Rule 36 Decisions at the Federal Circuit: Statutory Authority
Posted: 21 Feb 2017 Last revised: 7 Oct 2018
Date Written: February 19, 2017
Recent commentary has questioned the validity of the Federal Circuit's use of Rule 36 affirmances in deciding appeals from the U.S. Patent and Trademark office. One article in particular posits that 35 U.S.C. 144 and 15 U.S.C. 1071(a)(4) require the Federal Circuit to write an opinion in every appeal from the Federal Circuit and therefore the court's use of Rule 36 affirmances, particularly with appeals of cases from the America Invents Act, is improper.
The present article presents a reasoned counterpoint to that argument. A complete analysis of the statutory text, the legislative history, the historical context of the statutes, and other considerations, including other applicable Federal Rules of Appellate Procedure, the delegation of authority under the Rules Enabling Act, and traditional deference afforded the judiciary in how it applies procedural rules, supports the conclusion that Rule 36 affirmances are entirely within the authority and discretion of the court. A contrary conclusion would rest on a slender reed of statutory text and would create a rare situation — perhaps the only instance — in which Congress has directly dictated procedure for the federal courts of appeal since the enactment of the Rules Enabling Act.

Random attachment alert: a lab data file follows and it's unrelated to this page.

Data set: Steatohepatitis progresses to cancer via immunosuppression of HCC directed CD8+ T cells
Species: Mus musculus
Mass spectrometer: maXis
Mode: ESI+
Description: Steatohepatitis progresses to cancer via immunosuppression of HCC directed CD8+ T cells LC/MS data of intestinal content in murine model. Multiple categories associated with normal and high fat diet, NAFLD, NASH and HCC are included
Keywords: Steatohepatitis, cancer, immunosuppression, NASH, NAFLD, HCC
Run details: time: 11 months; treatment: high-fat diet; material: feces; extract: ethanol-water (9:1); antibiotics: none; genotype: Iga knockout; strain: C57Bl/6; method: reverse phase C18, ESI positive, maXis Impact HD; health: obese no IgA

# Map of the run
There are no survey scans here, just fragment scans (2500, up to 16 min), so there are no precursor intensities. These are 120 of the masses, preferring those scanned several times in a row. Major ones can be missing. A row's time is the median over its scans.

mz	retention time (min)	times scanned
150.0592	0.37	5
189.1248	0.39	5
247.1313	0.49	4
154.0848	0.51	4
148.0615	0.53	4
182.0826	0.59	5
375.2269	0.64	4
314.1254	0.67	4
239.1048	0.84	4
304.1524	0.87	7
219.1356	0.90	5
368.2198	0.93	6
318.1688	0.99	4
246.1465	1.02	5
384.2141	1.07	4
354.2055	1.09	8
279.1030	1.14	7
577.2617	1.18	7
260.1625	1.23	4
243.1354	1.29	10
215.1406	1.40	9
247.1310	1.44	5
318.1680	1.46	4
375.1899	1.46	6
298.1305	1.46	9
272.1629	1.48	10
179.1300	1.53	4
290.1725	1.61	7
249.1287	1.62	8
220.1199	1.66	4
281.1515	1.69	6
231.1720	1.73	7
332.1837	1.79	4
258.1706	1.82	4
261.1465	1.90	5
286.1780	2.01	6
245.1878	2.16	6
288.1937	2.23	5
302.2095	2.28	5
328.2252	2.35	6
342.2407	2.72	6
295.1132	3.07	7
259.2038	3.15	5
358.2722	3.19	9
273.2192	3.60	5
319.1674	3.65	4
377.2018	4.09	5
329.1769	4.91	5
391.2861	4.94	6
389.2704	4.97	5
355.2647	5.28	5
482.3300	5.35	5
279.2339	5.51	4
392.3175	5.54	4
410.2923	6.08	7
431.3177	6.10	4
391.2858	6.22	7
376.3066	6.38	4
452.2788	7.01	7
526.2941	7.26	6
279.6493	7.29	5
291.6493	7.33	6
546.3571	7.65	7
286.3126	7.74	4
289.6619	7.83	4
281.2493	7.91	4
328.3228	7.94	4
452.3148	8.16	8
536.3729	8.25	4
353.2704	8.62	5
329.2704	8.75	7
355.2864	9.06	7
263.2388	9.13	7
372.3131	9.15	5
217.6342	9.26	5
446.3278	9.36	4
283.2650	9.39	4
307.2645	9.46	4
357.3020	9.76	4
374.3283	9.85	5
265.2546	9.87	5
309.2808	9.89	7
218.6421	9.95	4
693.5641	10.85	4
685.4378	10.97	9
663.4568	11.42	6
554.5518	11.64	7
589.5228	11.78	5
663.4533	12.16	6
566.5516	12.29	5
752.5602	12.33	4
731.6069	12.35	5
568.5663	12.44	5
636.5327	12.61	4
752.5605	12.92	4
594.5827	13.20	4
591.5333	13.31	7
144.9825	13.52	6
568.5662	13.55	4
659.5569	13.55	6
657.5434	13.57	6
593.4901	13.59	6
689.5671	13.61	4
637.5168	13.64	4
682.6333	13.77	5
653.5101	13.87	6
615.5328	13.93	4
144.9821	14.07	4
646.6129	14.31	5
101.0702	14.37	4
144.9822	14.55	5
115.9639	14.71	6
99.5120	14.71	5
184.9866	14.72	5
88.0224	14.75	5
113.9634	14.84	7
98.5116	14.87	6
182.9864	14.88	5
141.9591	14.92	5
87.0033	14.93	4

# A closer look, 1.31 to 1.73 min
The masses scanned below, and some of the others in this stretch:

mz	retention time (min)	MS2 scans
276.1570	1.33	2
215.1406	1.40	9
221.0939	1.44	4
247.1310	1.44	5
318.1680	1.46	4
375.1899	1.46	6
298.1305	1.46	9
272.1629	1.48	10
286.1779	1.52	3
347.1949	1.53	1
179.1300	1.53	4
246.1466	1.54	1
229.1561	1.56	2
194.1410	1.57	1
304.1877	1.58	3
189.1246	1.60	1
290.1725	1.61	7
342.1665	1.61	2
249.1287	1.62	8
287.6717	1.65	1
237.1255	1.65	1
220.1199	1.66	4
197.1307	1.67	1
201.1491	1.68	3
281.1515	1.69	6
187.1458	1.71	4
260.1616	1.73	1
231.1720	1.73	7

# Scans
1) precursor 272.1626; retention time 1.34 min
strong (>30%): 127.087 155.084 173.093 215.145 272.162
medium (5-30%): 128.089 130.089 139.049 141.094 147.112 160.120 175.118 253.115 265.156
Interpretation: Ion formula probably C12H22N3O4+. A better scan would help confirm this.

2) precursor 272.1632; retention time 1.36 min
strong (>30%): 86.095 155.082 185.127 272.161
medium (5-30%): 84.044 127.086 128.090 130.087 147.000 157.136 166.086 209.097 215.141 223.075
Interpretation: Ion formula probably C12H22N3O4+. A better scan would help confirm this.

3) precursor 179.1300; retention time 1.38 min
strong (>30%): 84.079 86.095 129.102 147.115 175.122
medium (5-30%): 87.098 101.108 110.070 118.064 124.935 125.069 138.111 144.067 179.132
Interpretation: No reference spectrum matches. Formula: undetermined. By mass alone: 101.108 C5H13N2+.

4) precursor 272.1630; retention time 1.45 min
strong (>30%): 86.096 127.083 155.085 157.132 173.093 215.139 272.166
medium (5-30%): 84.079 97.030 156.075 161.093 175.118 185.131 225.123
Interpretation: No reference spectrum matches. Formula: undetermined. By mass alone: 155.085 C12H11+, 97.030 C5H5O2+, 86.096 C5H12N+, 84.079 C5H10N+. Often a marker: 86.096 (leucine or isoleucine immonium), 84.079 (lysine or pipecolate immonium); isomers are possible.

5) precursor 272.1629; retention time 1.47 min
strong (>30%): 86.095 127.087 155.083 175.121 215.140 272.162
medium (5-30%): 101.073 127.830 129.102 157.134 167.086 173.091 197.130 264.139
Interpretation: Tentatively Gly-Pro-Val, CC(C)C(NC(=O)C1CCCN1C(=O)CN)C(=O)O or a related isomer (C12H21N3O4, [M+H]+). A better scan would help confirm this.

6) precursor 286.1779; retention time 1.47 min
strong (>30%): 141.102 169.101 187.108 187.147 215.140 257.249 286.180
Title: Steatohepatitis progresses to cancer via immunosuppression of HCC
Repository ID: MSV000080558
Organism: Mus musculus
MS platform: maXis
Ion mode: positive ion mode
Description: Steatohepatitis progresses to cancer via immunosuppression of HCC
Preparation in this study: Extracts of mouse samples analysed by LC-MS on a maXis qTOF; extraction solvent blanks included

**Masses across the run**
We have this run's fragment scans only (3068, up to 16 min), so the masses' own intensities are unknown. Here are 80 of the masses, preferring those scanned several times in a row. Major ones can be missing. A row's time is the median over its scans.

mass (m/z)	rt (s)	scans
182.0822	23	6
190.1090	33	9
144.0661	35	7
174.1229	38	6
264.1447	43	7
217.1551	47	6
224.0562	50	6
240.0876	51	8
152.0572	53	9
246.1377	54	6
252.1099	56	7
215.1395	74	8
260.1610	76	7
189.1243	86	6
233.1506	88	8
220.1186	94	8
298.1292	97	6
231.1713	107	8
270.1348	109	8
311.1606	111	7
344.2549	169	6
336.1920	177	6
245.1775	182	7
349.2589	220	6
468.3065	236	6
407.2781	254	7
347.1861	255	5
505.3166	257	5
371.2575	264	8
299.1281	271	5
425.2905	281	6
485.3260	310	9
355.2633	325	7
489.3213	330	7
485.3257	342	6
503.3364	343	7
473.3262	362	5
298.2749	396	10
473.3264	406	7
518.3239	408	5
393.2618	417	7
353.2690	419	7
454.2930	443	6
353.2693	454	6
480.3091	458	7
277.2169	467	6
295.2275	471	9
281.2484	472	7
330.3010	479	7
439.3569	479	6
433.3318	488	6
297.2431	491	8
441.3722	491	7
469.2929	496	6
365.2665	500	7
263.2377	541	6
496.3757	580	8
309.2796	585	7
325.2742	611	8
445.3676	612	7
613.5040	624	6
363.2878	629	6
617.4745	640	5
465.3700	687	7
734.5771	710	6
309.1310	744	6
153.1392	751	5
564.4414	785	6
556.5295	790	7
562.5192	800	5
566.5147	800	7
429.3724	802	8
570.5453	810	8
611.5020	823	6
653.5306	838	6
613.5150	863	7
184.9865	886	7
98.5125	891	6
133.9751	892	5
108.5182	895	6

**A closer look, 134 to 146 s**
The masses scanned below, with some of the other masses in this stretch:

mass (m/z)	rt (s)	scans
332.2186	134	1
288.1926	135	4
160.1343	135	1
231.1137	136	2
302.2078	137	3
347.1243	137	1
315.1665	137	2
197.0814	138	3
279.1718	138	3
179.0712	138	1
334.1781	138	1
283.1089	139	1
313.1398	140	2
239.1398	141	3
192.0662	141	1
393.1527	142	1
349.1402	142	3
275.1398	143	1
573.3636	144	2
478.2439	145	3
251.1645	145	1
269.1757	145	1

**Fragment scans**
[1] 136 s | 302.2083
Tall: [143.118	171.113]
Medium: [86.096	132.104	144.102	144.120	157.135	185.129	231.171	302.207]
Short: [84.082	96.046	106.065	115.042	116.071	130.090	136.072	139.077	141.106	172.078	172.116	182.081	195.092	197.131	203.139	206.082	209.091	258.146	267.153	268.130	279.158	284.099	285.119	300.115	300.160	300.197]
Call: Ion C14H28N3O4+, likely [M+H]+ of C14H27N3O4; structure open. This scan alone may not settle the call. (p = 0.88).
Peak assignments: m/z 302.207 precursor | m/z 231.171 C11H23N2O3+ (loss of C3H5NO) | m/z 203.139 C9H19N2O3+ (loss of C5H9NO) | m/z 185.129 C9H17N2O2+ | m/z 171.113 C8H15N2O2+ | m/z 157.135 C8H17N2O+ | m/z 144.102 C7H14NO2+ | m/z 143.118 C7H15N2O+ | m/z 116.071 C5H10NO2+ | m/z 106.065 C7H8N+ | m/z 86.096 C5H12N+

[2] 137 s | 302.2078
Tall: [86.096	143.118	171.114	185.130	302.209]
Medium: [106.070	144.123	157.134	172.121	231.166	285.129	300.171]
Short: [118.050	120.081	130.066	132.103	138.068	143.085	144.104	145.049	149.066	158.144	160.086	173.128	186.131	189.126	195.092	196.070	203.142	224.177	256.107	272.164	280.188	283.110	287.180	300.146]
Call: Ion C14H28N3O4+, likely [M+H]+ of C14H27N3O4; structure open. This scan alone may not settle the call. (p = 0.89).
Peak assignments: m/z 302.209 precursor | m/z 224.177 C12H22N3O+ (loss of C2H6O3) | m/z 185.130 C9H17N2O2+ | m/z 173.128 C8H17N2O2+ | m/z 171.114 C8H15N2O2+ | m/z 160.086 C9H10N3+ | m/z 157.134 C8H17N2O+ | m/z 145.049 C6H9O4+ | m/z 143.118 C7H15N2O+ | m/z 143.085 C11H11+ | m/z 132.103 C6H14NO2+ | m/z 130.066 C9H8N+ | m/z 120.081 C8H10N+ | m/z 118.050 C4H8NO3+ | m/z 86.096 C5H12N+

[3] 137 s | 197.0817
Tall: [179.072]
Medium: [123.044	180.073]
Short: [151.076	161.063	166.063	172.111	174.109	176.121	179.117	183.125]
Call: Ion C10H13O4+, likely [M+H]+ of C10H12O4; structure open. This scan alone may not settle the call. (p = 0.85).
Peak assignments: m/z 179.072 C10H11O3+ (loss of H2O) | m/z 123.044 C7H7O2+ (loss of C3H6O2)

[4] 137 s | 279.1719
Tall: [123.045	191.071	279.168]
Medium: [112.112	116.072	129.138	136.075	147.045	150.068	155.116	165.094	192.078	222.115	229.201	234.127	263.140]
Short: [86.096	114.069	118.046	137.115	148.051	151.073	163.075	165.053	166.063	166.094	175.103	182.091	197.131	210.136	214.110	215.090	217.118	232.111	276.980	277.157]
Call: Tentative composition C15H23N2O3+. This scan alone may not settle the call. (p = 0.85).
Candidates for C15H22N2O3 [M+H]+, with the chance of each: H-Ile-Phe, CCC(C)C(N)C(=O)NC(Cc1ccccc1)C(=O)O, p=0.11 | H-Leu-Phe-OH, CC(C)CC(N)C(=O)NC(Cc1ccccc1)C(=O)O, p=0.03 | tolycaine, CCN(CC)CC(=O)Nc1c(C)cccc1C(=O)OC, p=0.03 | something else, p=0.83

To be clear, the question of what the Federal Circuit is permitted to do under the controlling statutes and rules is distinct from the normative question of what the court should do. Part 2 of this Article (forthcoming) explores the reasons for the substantial increase in Rule 36 affirmances, assesses the costs and benefits of Rule 36 affirmances, and examines possible alternatives to Rule 36 affirmances.
Keywords: Patent, Federal Rule, Rule 36, Rules Enabling Act, America Invents Act, appeals, appellate, trademark, PTO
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